Sergei Brilyov: Mr Medvedev, you voiced two ideas yesterday without making a logical connection between them ­ you didn’t say “but” or “still” in between as you came down on the European Union for procrastinating with the adoption of visa-free travel and introducing the third energy package. Next, you mentioned Russia’s cooperation with India and China, our closest BRICS neighbours, as our country’s major advantage. Was this a hint for the Europeans?

Dmitry Medvedev: What I said was that we want to be friends with Europe and our partners in the CIS and BRICS. The message for the Europeans was that we are ready for the closest possible cooperation with the European Union and even integration but only on explicit principles and to mutual benefit. The European Union accounts for half of Russia’s foreign trade and is our largest partner. These are the hard facts.

Sergei Brilyov: But if anything goes wrong, we have our BRICS partners. Was that what you meant?

Dmitry Medvedev: We must certainly be on the lookout. Our closest neighbours, friends and partners are among the BRICS countries. Russia’s trade with China is nearing $100 billion and we intend to hit the $200 billion mark within a few years. That is why we are attentive to our partners in Asia. Russia hosts APEC summits and other events. Russia must upgrade its Far East. This is also of extreme importance but efforts on any one approach should not be to the detriment of our other partners.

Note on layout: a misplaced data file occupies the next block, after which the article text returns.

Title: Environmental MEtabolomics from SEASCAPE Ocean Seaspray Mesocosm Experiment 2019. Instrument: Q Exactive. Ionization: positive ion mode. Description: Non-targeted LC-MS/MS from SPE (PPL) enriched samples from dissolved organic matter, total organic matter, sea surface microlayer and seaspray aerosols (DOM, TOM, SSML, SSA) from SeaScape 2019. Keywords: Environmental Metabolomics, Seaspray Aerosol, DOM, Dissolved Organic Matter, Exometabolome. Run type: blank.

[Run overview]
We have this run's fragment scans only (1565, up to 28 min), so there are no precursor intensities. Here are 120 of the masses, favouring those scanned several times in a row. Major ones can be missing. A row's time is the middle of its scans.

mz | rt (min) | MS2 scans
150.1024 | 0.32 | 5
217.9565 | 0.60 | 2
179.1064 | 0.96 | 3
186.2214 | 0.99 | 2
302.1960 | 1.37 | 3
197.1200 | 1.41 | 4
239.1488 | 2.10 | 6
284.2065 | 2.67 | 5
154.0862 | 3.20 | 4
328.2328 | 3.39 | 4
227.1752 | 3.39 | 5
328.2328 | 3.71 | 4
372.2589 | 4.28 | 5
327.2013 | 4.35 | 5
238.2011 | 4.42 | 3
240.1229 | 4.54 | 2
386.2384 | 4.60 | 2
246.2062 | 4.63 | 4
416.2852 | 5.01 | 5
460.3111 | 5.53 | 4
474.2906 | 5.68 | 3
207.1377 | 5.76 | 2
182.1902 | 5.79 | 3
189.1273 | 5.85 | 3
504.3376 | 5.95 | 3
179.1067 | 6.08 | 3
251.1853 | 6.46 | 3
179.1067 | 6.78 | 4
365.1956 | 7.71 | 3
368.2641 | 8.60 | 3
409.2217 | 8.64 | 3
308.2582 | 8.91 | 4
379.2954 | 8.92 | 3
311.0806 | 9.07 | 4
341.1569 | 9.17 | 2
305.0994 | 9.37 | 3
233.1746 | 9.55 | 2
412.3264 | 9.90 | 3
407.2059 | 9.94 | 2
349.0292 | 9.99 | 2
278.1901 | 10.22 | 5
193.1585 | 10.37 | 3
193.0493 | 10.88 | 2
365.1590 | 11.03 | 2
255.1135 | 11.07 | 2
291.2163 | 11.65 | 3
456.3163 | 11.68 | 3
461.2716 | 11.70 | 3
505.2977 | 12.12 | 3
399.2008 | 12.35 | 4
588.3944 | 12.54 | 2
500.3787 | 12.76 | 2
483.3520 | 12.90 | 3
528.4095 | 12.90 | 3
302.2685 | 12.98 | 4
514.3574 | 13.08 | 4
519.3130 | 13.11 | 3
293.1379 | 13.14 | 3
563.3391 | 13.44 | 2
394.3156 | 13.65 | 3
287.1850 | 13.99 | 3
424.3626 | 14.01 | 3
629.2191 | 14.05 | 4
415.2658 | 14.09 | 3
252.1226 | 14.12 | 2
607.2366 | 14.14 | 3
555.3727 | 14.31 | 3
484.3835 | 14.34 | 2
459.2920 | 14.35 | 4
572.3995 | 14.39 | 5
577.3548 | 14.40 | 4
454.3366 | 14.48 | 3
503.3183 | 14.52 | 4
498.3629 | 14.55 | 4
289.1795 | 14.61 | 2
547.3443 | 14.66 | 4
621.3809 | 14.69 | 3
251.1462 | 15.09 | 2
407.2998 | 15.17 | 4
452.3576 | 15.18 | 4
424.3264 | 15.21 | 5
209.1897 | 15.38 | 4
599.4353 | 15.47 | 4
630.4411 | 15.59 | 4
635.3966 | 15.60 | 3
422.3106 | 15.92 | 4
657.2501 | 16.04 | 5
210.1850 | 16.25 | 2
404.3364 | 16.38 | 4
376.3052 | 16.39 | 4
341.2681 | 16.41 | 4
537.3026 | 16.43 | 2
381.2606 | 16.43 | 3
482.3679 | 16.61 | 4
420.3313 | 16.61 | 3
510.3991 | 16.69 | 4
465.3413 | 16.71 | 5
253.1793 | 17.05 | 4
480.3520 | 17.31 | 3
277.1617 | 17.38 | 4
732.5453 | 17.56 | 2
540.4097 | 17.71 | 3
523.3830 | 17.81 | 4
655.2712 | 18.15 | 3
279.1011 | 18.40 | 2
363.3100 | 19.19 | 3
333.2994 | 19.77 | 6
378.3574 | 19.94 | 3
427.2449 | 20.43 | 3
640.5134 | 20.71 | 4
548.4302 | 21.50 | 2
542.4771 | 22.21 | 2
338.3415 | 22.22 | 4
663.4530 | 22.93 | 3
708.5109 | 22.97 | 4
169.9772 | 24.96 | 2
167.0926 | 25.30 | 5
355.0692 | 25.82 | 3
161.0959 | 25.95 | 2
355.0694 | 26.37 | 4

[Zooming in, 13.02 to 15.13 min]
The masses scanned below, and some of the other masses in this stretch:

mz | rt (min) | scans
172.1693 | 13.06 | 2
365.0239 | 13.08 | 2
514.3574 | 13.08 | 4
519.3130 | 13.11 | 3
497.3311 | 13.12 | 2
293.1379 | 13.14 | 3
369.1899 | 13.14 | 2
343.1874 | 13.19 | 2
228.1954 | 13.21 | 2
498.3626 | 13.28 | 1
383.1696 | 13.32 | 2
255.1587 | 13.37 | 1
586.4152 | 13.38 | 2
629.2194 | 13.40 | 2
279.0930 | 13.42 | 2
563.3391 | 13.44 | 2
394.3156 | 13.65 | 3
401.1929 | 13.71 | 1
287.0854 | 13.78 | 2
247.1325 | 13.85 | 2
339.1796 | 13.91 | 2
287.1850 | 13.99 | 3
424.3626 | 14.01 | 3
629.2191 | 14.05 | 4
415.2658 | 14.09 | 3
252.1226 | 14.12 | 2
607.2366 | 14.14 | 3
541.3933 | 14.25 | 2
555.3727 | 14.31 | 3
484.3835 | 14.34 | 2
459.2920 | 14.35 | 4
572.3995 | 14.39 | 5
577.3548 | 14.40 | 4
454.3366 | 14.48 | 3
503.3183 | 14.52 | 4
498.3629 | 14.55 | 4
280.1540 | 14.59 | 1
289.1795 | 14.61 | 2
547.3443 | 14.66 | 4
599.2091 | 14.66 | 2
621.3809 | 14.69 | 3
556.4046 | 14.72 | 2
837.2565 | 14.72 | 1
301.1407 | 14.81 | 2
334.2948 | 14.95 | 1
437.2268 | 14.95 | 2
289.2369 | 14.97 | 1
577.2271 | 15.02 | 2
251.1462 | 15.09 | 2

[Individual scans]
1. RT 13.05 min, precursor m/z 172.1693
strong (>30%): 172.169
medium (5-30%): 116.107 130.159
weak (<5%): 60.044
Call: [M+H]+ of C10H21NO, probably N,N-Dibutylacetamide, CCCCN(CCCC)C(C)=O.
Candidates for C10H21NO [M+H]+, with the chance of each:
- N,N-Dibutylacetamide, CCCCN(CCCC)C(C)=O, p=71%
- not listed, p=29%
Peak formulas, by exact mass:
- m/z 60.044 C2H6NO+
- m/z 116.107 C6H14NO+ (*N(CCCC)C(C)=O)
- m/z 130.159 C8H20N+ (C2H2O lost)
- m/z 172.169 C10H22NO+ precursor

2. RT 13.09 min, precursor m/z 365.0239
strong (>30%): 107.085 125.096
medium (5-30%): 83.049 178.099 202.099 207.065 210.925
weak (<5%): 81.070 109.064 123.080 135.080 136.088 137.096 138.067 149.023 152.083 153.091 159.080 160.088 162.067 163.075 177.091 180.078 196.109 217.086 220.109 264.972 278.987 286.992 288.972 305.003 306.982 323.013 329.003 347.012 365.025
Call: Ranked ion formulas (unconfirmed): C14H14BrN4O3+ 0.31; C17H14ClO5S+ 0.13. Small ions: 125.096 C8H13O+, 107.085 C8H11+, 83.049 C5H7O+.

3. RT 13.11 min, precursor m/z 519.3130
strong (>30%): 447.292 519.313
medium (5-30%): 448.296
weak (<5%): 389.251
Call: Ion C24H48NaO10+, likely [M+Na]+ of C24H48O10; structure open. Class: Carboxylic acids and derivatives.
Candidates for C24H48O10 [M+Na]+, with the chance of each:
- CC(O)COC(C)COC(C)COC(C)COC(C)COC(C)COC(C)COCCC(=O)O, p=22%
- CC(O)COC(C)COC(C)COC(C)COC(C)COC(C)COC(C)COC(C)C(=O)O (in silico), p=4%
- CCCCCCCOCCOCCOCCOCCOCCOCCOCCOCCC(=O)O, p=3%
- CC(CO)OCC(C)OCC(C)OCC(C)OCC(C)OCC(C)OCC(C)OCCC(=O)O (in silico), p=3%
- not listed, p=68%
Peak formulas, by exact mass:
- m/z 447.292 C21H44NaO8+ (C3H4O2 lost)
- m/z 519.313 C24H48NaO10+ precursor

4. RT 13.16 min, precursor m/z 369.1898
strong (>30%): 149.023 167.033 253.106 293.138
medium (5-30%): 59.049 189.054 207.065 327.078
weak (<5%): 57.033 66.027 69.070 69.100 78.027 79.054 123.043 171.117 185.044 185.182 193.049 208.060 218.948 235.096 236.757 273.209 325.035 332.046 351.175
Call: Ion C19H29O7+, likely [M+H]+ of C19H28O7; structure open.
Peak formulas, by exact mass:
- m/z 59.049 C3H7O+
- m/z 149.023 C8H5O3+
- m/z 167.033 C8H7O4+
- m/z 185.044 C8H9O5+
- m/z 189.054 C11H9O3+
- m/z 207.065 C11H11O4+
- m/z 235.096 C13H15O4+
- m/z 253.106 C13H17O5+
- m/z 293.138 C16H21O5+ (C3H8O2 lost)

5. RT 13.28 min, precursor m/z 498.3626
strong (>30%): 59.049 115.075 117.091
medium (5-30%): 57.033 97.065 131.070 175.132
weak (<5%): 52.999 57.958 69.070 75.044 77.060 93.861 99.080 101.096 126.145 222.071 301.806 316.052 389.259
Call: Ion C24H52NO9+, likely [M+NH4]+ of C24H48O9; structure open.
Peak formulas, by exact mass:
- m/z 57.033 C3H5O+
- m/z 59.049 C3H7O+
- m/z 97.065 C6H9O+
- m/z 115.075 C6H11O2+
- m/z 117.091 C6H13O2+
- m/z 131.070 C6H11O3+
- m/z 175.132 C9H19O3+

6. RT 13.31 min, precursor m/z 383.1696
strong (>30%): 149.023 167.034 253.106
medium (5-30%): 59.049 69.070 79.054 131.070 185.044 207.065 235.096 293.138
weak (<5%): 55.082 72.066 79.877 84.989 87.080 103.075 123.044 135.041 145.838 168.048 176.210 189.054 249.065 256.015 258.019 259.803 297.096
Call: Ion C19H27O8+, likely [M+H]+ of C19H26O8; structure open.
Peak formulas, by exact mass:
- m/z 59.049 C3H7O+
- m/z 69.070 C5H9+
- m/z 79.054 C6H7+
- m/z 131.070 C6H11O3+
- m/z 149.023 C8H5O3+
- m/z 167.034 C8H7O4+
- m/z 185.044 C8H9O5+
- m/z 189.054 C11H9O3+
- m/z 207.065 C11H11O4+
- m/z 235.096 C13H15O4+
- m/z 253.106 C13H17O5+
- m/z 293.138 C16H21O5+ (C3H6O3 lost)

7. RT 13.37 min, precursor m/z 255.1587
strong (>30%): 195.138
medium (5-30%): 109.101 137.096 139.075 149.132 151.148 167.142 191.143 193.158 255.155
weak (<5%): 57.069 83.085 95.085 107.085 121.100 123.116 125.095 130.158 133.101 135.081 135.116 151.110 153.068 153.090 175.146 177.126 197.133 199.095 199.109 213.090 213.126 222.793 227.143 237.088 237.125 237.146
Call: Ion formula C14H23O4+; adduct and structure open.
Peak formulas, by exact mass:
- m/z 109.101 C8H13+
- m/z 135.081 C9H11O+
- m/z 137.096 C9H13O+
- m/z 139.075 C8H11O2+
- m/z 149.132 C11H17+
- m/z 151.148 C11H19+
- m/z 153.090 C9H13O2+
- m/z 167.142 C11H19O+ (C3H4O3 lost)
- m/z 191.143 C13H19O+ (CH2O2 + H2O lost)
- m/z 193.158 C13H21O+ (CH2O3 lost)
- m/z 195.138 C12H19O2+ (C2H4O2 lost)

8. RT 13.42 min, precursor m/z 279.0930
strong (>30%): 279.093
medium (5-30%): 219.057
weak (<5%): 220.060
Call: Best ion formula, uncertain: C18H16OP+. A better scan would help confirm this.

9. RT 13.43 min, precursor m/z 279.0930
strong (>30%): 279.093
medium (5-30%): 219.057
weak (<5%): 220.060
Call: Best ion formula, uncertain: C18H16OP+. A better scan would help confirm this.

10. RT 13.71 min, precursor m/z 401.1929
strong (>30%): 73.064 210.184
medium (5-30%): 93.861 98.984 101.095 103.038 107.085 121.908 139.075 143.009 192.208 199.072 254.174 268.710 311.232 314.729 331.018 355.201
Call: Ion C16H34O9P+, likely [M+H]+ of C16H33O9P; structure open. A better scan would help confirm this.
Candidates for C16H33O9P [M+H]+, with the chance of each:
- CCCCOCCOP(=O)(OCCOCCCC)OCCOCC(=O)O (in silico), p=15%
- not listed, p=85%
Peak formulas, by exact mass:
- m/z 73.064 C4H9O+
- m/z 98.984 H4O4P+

Sergei Brilyov: You were asked about the Magnitsky and anti-Magnitsky laws in your interview with Bloomberg. I did not hear similar questions from politicians and investors during your meetings which I attended. Was that a journalist’s question or did it pertain to investment? Did it have any bearing on economic matters at all?

Dmitry Medvedev: I think it was an ideological and politically coloured question that had little bearing on the economy. It is also a tragic matter because it is connected with a death.

Sergei Brilyov: Yes, a man is dead.

Dmitry Medvedev: This tragedy has entirely shifted to the political plane and hovers permanently in the background of Russia’s improving trade and economic relations with the United States. Look what has happened: America has abolished the Jackson-Vanik amendment of the Soviet times and next adopted an anti-Russian law. As I see it, it’s an absolutely illegal act from the point of compliance with international conventions and the doctrine of international sovereignty. That is why we have to retaliate. Regrettably, such moves are normal for a state in this situation, but business has nothing to do with it.

Sergei Brilyov: You mean no one has talked to you about it?